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BibliaTodo Commentaries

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Benson Joseph
Galatians 2

1. Then, fourteen years later I went up to Jerusalem again, [along] with Barnabas, and I took Titus also with me [this time].

2. [It was] in response to [a divine] revelation that I went [there] and explained to them [i.e., the apostles and elders] the Gospel [message] that I had been preaching among the Gentiles. Then [later on I presented it] privately before those who were highly regarded [i.e., the three apostles, verse 9] so [they would have verification that] my running [i.e., ministry] had not been, nor was now, in vain.

3. But they did not even require that Titus, a Greek [i . e . , a Gentile] who was with me, become circumcised.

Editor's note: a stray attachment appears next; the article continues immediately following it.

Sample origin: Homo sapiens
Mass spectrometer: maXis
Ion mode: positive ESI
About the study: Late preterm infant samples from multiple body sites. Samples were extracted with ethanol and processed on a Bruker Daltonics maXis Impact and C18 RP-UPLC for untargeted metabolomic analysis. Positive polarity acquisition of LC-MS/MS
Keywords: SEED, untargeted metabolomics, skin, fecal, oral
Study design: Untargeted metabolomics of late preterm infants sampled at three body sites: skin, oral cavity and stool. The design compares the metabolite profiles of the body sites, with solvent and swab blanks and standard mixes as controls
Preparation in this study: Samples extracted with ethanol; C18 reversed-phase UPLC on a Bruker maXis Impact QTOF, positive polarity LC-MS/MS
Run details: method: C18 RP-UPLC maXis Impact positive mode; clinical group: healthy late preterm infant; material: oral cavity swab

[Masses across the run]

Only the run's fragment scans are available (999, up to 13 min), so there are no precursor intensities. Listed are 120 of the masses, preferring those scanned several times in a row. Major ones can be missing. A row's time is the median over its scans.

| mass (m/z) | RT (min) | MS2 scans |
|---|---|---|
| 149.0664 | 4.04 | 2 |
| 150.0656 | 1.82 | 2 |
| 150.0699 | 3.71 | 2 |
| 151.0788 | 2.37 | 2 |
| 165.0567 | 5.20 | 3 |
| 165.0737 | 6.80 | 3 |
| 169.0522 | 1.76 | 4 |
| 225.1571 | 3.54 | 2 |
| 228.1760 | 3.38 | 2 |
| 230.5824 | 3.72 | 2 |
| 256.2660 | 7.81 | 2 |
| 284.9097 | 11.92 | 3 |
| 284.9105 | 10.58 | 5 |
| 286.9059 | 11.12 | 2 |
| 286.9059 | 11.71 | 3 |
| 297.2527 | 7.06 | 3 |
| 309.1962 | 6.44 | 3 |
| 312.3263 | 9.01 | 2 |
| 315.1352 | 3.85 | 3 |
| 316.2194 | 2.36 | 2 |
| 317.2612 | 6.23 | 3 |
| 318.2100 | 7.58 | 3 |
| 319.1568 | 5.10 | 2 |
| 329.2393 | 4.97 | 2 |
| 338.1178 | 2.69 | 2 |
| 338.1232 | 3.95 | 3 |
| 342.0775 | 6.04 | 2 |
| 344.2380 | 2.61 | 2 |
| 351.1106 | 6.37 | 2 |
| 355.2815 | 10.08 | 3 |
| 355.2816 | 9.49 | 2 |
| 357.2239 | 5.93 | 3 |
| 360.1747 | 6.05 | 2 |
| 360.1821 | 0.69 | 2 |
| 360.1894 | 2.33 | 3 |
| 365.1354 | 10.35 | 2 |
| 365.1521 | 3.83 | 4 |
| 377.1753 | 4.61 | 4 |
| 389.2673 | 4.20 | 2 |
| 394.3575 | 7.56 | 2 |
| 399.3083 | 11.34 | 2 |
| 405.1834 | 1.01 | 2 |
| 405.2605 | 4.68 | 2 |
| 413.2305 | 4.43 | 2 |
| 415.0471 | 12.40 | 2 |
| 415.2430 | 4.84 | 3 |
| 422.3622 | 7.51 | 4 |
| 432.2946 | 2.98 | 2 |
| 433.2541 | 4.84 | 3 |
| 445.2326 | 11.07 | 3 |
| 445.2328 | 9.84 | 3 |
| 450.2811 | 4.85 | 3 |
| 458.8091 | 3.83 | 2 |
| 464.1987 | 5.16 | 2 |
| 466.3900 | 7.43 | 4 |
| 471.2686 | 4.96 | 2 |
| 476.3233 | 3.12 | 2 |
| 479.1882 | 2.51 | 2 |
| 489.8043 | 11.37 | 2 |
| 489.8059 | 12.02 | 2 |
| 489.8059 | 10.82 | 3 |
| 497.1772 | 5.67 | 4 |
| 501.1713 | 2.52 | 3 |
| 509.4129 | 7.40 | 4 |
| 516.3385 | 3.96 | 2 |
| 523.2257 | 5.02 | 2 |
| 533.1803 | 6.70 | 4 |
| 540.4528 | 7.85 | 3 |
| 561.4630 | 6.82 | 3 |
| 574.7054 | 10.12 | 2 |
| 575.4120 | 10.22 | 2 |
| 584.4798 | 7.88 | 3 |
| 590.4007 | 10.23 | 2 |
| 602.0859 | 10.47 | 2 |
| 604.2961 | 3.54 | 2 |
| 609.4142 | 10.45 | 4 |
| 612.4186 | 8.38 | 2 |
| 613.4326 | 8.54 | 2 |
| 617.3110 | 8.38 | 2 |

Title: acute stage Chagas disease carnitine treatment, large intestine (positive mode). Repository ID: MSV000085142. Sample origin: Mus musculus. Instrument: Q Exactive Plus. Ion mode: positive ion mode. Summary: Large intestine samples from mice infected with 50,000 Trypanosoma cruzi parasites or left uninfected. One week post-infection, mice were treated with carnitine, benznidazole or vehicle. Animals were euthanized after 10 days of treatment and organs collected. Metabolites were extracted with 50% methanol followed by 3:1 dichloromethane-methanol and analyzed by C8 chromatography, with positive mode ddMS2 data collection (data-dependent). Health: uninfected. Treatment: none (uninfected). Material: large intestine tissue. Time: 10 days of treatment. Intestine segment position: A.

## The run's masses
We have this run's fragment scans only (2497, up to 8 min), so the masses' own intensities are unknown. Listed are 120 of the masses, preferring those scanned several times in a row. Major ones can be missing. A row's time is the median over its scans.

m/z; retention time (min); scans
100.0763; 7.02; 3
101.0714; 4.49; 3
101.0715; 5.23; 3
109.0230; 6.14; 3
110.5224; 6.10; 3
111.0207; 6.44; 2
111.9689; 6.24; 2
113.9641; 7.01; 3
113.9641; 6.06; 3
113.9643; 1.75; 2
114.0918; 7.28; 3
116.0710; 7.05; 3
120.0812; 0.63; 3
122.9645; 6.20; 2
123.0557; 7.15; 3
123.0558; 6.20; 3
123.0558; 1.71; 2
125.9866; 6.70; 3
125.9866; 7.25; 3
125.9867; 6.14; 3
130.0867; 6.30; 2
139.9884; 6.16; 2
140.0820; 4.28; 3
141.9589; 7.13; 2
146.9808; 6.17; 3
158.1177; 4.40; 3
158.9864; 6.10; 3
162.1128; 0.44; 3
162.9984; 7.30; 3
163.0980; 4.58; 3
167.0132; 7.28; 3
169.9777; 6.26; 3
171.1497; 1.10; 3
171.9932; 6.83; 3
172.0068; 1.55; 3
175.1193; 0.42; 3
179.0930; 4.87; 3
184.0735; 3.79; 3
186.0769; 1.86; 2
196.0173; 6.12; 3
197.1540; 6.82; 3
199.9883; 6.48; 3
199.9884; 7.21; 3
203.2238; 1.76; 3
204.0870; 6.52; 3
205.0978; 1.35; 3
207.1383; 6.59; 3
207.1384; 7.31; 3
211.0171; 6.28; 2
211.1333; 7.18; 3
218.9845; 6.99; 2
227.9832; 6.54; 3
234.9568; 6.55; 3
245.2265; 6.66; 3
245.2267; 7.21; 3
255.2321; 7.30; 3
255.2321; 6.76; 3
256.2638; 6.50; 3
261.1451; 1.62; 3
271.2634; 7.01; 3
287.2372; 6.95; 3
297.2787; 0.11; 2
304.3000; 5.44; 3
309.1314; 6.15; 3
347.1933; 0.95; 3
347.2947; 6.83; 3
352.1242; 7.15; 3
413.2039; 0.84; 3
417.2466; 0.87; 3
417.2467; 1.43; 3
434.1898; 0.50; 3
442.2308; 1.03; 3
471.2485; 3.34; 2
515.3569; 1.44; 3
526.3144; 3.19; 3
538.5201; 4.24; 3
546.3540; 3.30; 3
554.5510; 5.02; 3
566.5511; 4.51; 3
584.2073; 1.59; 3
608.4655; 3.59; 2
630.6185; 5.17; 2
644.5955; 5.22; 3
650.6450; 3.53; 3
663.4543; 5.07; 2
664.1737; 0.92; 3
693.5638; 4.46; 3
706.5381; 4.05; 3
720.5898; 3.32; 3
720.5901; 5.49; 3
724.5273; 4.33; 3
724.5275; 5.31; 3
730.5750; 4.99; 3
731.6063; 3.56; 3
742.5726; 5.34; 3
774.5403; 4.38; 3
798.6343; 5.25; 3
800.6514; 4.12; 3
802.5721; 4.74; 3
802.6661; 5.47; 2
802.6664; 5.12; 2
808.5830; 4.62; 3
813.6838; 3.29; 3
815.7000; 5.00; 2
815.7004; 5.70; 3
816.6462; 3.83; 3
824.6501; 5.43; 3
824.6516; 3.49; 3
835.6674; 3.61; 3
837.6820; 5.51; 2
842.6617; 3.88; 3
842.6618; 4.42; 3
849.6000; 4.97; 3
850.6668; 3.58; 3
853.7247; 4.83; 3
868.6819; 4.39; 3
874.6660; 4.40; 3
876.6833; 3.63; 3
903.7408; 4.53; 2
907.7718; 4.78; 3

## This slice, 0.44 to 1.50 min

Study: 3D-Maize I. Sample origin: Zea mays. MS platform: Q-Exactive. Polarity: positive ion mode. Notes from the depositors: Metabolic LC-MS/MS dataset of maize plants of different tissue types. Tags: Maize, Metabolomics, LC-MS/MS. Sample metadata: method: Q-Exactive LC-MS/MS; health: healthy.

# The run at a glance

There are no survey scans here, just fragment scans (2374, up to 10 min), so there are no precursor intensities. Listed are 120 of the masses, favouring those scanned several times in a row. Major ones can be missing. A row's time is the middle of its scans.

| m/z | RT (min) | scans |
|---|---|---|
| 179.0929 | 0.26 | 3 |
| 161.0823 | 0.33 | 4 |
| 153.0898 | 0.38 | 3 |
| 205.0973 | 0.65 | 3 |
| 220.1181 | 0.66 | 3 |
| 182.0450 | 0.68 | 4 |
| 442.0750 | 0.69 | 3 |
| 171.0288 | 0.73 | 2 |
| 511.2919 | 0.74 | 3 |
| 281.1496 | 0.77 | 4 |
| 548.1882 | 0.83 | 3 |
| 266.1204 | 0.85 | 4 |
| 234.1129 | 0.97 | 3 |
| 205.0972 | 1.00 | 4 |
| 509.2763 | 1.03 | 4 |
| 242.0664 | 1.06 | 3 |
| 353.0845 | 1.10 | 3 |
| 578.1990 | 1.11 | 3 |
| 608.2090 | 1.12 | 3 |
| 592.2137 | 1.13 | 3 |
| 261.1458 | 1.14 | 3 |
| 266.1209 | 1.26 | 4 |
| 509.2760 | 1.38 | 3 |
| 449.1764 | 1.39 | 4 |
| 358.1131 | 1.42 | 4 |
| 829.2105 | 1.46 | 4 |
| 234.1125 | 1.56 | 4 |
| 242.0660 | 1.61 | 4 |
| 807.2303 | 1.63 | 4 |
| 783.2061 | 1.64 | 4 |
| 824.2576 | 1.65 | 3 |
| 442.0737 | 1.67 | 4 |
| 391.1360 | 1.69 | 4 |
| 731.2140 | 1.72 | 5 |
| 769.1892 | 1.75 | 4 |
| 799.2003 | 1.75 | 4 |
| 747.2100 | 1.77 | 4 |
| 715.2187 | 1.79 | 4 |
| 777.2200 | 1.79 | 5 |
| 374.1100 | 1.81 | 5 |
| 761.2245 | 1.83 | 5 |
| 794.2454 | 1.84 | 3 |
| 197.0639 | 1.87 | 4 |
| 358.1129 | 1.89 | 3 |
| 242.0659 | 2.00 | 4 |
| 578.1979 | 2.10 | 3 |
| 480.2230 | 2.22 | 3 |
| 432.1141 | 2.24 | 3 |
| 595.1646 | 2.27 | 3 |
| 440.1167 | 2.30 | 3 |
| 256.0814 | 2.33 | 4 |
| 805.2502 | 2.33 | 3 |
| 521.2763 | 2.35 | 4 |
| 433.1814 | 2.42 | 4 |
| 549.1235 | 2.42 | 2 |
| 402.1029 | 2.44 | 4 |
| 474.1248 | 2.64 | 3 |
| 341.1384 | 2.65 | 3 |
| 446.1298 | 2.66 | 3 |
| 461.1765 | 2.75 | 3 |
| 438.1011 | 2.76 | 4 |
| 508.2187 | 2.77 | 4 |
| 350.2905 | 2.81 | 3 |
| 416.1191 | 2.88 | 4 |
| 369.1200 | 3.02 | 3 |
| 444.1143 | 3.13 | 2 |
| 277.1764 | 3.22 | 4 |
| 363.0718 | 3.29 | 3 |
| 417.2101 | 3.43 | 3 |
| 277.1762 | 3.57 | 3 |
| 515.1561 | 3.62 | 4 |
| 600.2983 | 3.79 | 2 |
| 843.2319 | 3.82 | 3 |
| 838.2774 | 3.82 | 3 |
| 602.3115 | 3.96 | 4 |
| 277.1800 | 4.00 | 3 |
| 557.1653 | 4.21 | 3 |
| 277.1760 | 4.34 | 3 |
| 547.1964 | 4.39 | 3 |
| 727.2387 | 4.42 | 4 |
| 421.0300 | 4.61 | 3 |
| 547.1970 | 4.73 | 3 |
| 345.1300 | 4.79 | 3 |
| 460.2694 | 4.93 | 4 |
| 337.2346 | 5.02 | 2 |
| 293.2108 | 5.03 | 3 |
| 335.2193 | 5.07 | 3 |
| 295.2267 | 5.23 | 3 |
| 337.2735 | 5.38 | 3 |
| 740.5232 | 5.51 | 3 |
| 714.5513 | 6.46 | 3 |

4. For [certain] false brothers, who were secretly brought in to observe us practicing our liberty in Christ Jesus [i.e., by not having Titus circumcised], attempted to place us [back] under the bondage [of Mosaic Law keeping].

5. But we did not submit ourselves to their influence for even an hour, so that you people might be able to continue [following] the truth of the Gospel.

6. These apostles, who were highly regarded (although it really does not matter to me what they are, for God does not show partiality to any particular person); these men, I say, provided me with nothing [concern­ing the Gospel message].